Every other major element from this story played little to no role in the resolution, having been lost in the less-than-final showdown between Havok and Kang. The Apocalypse Twins, who at one point had been such an overwhelming foe, are taking out of the picture with just one shot. All those dimensionally displaced characters, both allies and enemies of Kang, disappear as casually as him. Little gets resolved. It’s like the finale of an action movie ending when everyone decides to have a coffee break.

That’s not to say that there weren’t meaningful moments. The concept and themes of this final battle were all present. They just lacked refinement and organization. There were some character moments, but they were painfully few and exceedingly underwhelming. Uncanny Avengers #22 had so much to work with. Too much was overlooked and too little was developed. While it didn’t throw everything away, it didn’t do nearly enough to make for a satisfying conclusion to the conflict.

5

The year in song reflected the state of the world around us. Here are the 70 songs that spoke to us this year.

70. The Horrors - "Machine"

On their fifth album V, the Horrors expand on the bright, psychedelic territory they explored with Luminous, anchoring the ten new tracks with retro synths and guitar fuzz freakouts. "Machine" is the delicious outlier and the most vitriolic cut on the record, with Faris Badwan belting out accusations to the song's subject, who may even be us. The concept of alienation is nothing new, but here the Brits incorporate a beautiful metaphor of an insect trapped in amber as an illustration of the human caught within modernity. Whether our trappings are technological, psychological, or something else entirely makes the statement all the more chilling. - Tristan Kneschke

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Music

The Best Dance Tracks of 2017

Photo: Murielle Victorine Scherre (Courtesy of Big Beat Press)

From the "shamanic techno" of Parisian duo Pouvoir Magique to Stockholm Noir's brilliant string of darkly foreboding, electro-licked singles, here are ten selections that represent some of the more intriguing dance offerings of 2017.

In June of 2016, prolific producer Diplo lambasted the world of DJ's in an interview with Billboard, stating that EDM was dying. Coincidentally enough, the article's contents went viral and made their way into Vice Media's electronic music and culture channel Thump, which closed its doors after four years this summer amid company-wide layoffs. Months earlier, electronic music giant SFX Entertainment filed bankruptcy and reemerged as Lifestyle, Inc., shunning the term "EDM".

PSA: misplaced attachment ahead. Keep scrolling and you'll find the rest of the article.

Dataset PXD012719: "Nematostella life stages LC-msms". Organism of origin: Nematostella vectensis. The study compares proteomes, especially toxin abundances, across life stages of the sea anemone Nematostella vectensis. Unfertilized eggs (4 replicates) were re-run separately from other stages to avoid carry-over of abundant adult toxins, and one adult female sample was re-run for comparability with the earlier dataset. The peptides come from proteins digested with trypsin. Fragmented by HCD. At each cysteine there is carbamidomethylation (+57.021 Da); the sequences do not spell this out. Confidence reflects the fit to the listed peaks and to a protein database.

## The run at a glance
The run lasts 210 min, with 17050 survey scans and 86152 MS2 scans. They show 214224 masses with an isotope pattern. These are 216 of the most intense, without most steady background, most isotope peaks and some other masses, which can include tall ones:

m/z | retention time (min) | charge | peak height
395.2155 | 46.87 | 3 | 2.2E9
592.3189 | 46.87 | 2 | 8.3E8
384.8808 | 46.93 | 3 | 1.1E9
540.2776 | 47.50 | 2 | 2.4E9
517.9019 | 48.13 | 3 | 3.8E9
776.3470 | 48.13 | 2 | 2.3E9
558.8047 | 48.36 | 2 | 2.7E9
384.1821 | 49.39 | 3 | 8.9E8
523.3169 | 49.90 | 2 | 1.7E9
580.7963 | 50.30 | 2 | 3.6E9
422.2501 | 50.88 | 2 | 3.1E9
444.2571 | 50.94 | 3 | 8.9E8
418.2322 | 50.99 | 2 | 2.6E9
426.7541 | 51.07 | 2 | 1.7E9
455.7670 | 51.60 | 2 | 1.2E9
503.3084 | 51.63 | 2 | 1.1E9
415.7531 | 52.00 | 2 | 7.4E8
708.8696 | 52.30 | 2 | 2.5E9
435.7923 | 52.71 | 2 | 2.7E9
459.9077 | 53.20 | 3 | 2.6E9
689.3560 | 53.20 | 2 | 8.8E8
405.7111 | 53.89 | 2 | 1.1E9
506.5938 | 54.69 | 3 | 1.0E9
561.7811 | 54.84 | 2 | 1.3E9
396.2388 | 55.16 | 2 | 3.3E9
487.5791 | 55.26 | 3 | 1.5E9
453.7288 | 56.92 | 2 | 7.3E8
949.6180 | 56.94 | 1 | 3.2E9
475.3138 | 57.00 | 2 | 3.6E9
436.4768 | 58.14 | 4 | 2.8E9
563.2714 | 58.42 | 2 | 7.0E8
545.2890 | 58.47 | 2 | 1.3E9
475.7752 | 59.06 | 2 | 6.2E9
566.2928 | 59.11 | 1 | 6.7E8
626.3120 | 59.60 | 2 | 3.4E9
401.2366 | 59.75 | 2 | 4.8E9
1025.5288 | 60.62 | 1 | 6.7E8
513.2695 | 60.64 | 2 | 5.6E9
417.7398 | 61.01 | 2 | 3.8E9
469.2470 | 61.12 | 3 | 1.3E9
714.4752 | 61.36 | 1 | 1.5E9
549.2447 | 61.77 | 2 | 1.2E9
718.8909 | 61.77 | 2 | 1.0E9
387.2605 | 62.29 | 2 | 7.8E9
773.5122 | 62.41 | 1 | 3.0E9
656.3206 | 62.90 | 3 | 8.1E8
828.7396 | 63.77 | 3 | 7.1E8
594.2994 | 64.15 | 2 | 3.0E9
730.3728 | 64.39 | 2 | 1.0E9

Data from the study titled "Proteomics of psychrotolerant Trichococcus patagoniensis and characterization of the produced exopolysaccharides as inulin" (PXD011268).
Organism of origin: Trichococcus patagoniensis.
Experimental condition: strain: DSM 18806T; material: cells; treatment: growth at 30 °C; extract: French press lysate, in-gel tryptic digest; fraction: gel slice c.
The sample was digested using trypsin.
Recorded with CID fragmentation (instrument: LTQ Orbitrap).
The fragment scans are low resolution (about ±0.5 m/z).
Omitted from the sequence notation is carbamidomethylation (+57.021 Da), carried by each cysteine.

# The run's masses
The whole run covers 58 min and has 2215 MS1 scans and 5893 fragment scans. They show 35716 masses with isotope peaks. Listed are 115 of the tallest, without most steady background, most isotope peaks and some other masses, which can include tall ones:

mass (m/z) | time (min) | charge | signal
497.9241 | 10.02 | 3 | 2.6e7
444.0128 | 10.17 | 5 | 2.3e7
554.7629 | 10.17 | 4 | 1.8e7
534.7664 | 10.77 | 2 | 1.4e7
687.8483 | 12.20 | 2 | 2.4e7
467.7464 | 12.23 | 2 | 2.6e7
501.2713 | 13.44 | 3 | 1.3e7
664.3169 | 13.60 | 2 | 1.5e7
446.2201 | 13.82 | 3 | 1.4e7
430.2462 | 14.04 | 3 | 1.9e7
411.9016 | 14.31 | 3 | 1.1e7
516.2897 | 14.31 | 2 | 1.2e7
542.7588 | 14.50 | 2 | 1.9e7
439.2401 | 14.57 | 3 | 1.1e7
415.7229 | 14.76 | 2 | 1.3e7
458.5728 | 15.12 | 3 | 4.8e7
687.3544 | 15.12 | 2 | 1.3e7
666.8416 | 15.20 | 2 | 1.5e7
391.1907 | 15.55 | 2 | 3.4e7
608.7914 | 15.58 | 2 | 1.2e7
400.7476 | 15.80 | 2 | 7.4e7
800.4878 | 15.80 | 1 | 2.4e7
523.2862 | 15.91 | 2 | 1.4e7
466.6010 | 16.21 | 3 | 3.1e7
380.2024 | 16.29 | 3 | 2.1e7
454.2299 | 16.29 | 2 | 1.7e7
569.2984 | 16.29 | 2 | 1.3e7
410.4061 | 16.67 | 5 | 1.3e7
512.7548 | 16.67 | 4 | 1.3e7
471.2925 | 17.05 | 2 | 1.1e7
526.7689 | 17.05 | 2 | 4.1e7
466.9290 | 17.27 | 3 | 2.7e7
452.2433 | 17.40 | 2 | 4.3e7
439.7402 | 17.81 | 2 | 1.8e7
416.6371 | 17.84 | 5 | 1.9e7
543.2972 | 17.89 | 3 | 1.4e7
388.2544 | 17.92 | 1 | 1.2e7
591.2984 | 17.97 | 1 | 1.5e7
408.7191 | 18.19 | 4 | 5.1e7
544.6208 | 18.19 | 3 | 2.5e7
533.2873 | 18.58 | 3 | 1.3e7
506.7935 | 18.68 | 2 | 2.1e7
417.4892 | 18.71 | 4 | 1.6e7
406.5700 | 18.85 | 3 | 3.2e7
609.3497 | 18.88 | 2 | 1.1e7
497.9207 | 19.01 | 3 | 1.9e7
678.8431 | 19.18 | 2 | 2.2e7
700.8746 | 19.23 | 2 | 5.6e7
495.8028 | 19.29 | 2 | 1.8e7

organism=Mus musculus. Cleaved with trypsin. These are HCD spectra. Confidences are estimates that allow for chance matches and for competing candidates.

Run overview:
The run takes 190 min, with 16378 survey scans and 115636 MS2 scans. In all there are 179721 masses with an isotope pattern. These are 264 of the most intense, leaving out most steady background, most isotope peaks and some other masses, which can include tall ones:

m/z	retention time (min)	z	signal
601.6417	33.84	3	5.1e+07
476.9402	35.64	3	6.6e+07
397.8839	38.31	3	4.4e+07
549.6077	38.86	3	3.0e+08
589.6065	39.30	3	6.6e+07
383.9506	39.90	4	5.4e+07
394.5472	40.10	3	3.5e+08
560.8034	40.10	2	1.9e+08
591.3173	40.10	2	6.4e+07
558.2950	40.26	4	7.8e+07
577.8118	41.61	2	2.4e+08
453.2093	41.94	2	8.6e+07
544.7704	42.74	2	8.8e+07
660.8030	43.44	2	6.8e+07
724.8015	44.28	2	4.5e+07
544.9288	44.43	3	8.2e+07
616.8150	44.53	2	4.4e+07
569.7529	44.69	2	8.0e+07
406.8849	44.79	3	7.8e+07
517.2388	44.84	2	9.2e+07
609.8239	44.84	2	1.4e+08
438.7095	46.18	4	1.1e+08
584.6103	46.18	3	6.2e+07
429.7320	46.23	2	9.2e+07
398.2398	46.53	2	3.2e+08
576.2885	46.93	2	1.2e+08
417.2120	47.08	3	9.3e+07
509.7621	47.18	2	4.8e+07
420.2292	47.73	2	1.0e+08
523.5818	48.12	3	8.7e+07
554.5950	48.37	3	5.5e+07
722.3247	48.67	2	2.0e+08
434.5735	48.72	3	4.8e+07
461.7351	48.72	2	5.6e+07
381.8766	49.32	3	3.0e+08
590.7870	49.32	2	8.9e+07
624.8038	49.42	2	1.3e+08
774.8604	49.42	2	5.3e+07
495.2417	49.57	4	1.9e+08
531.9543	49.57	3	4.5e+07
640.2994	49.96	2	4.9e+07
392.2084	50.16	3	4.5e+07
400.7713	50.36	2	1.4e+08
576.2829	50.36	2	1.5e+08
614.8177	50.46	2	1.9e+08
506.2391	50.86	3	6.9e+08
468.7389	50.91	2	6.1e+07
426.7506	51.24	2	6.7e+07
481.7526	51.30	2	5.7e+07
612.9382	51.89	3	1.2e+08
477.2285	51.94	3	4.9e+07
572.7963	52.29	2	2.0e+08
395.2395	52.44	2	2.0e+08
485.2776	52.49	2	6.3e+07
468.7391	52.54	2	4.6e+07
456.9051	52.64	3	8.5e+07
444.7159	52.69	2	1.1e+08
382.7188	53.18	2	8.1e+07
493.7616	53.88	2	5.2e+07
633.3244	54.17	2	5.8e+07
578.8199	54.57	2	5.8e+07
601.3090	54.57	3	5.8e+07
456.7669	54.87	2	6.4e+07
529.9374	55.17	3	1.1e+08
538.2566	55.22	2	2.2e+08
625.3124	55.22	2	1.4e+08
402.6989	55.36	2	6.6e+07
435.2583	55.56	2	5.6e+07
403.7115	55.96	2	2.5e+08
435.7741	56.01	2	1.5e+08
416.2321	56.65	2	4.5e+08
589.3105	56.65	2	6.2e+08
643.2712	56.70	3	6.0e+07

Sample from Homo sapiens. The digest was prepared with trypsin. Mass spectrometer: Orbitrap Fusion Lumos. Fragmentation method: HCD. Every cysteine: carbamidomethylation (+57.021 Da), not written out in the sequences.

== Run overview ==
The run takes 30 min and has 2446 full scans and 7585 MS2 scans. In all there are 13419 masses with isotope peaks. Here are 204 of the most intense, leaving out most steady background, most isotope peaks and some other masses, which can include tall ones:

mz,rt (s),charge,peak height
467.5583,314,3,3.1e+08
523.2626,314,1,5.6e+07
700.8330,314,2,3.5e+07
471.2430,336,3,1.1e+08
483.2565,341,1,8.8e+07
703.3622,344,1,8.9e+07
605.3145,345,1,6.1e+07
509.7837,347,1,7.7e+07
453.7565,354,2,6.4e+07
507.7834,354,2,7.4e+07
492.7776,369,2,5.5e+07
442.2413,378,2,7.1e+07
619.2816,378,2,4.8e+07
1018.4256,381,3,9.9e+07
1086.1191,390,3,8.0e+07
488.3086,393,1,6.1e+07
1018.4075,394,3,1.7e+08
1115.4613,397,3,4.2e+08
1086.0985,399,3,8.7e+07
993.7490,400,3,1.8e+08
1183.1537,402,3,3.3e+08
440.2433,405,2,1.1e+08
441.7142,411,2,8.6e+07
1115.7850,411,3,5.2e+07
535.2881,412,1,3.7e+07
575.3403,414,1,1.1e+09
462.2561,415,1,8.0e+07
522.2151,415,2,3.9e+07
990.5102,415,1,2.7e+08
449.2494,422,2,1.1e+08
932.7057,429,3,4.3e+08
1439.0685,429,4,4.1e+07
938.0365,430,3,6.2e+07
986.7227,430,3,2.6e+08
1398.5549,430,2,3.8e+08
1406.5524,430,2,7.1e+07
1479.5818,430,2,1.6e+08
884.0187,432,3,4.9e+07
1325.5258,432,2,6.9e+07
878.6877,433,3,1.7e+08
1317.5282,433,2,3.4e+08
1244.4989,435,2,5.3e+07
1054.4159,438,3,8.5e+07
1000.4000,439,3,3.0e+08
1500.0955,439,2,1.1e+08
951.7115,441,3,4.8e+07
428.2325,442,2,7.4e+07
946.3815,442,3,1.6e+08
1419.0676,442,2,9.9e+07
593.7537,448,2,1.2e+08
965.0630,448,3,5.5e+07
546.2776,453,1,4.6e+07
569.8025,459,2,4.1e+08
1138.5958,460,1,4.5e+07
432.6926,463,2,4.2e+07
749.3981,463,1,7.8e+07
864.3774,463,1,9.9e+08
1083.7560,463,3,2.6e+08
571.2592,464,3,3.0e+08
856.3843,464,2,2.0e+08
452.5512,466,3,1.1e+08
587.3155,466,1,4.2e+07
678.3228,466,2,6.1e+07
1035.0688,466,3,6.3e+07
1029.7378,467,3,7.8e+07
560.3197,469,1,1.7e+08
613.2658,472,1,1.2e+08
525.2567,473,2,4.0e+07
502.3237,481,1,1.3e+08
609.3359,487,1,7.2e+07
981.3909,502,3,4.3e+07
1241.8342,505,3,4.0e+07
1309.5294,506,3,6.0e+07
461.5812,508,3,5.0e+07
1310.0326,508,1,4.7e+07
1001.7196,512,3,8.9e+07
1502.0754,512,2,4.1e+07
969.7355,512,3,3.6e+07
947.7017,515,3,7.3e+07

So here we are at the end of 2017, and the internet is still a flurry with articles declaring that Electronic Dance Music is rotting from the inside out and DJ culture is dying on the vine, devoured by corporate greed. That might all well be the case, but electronic music isn't disappearing into the night without a fight as witnessed by the endless parade of emerging artists on the scene, the rise of North America's first Electro Parade in Montréal, and the inaugural Electronic Music Awards in Los Angeles this past September.

For every insipid, automaton disc jockey-producer, there are innovative minds like Anna Lunoe, Four Tet, and the Black Madonna, whose eclectic, infectious sets display impeccable taste, a wealth of knowledge, and boundless creativity. Over the past few years, many underground artists have been thrust into the mainstream spotlight and lost the je ne sais quoi that made them unique. Regardless, there will always be new musicians, producers, singers, and visionaries to replace them, those who bring something novel to the table or tip a hat to their predecessors in a way that steps beyond homage and exhilarates as it did decades before.

As electronic music continues to evolve and its endless sub-genres continue to expand, so do fickle tastes, and preferences become more and more subjective with a seemingly endless list of artists to sift through. With so much music to digest, its no wonder that many artists remain under the radar. This list hopes to remedy that injustice and celebrate tracks both indie and mainstream. From the "shamanic techno" of Parisian duo Pouvoir Magique to Stockholm Noir's brilliant string of darkly foreboding, electro-licked singles, here are ten selections that represent some of the more intriguing dance offerings of 2017.

10. Moullinex - “Work It Out (feat. Fritz Helder)”

Taken from Portuguese producer, DJ, and multi-instrumentalist Luis Clara Gomes' third album Hypersex, "Work It Out" like all of its surrounding companions is a self-proclaimed, "collective love letter to club culture, and a celebration of love, inclusion and difference." Dance music has always seemingly been a safe haven for "misfits" standing on the edge of the mainstream, and while EDM manufactured sheen might have taken the piss out of the scene, Hypersex still revels in that defiant, yet warm and inviting attitude.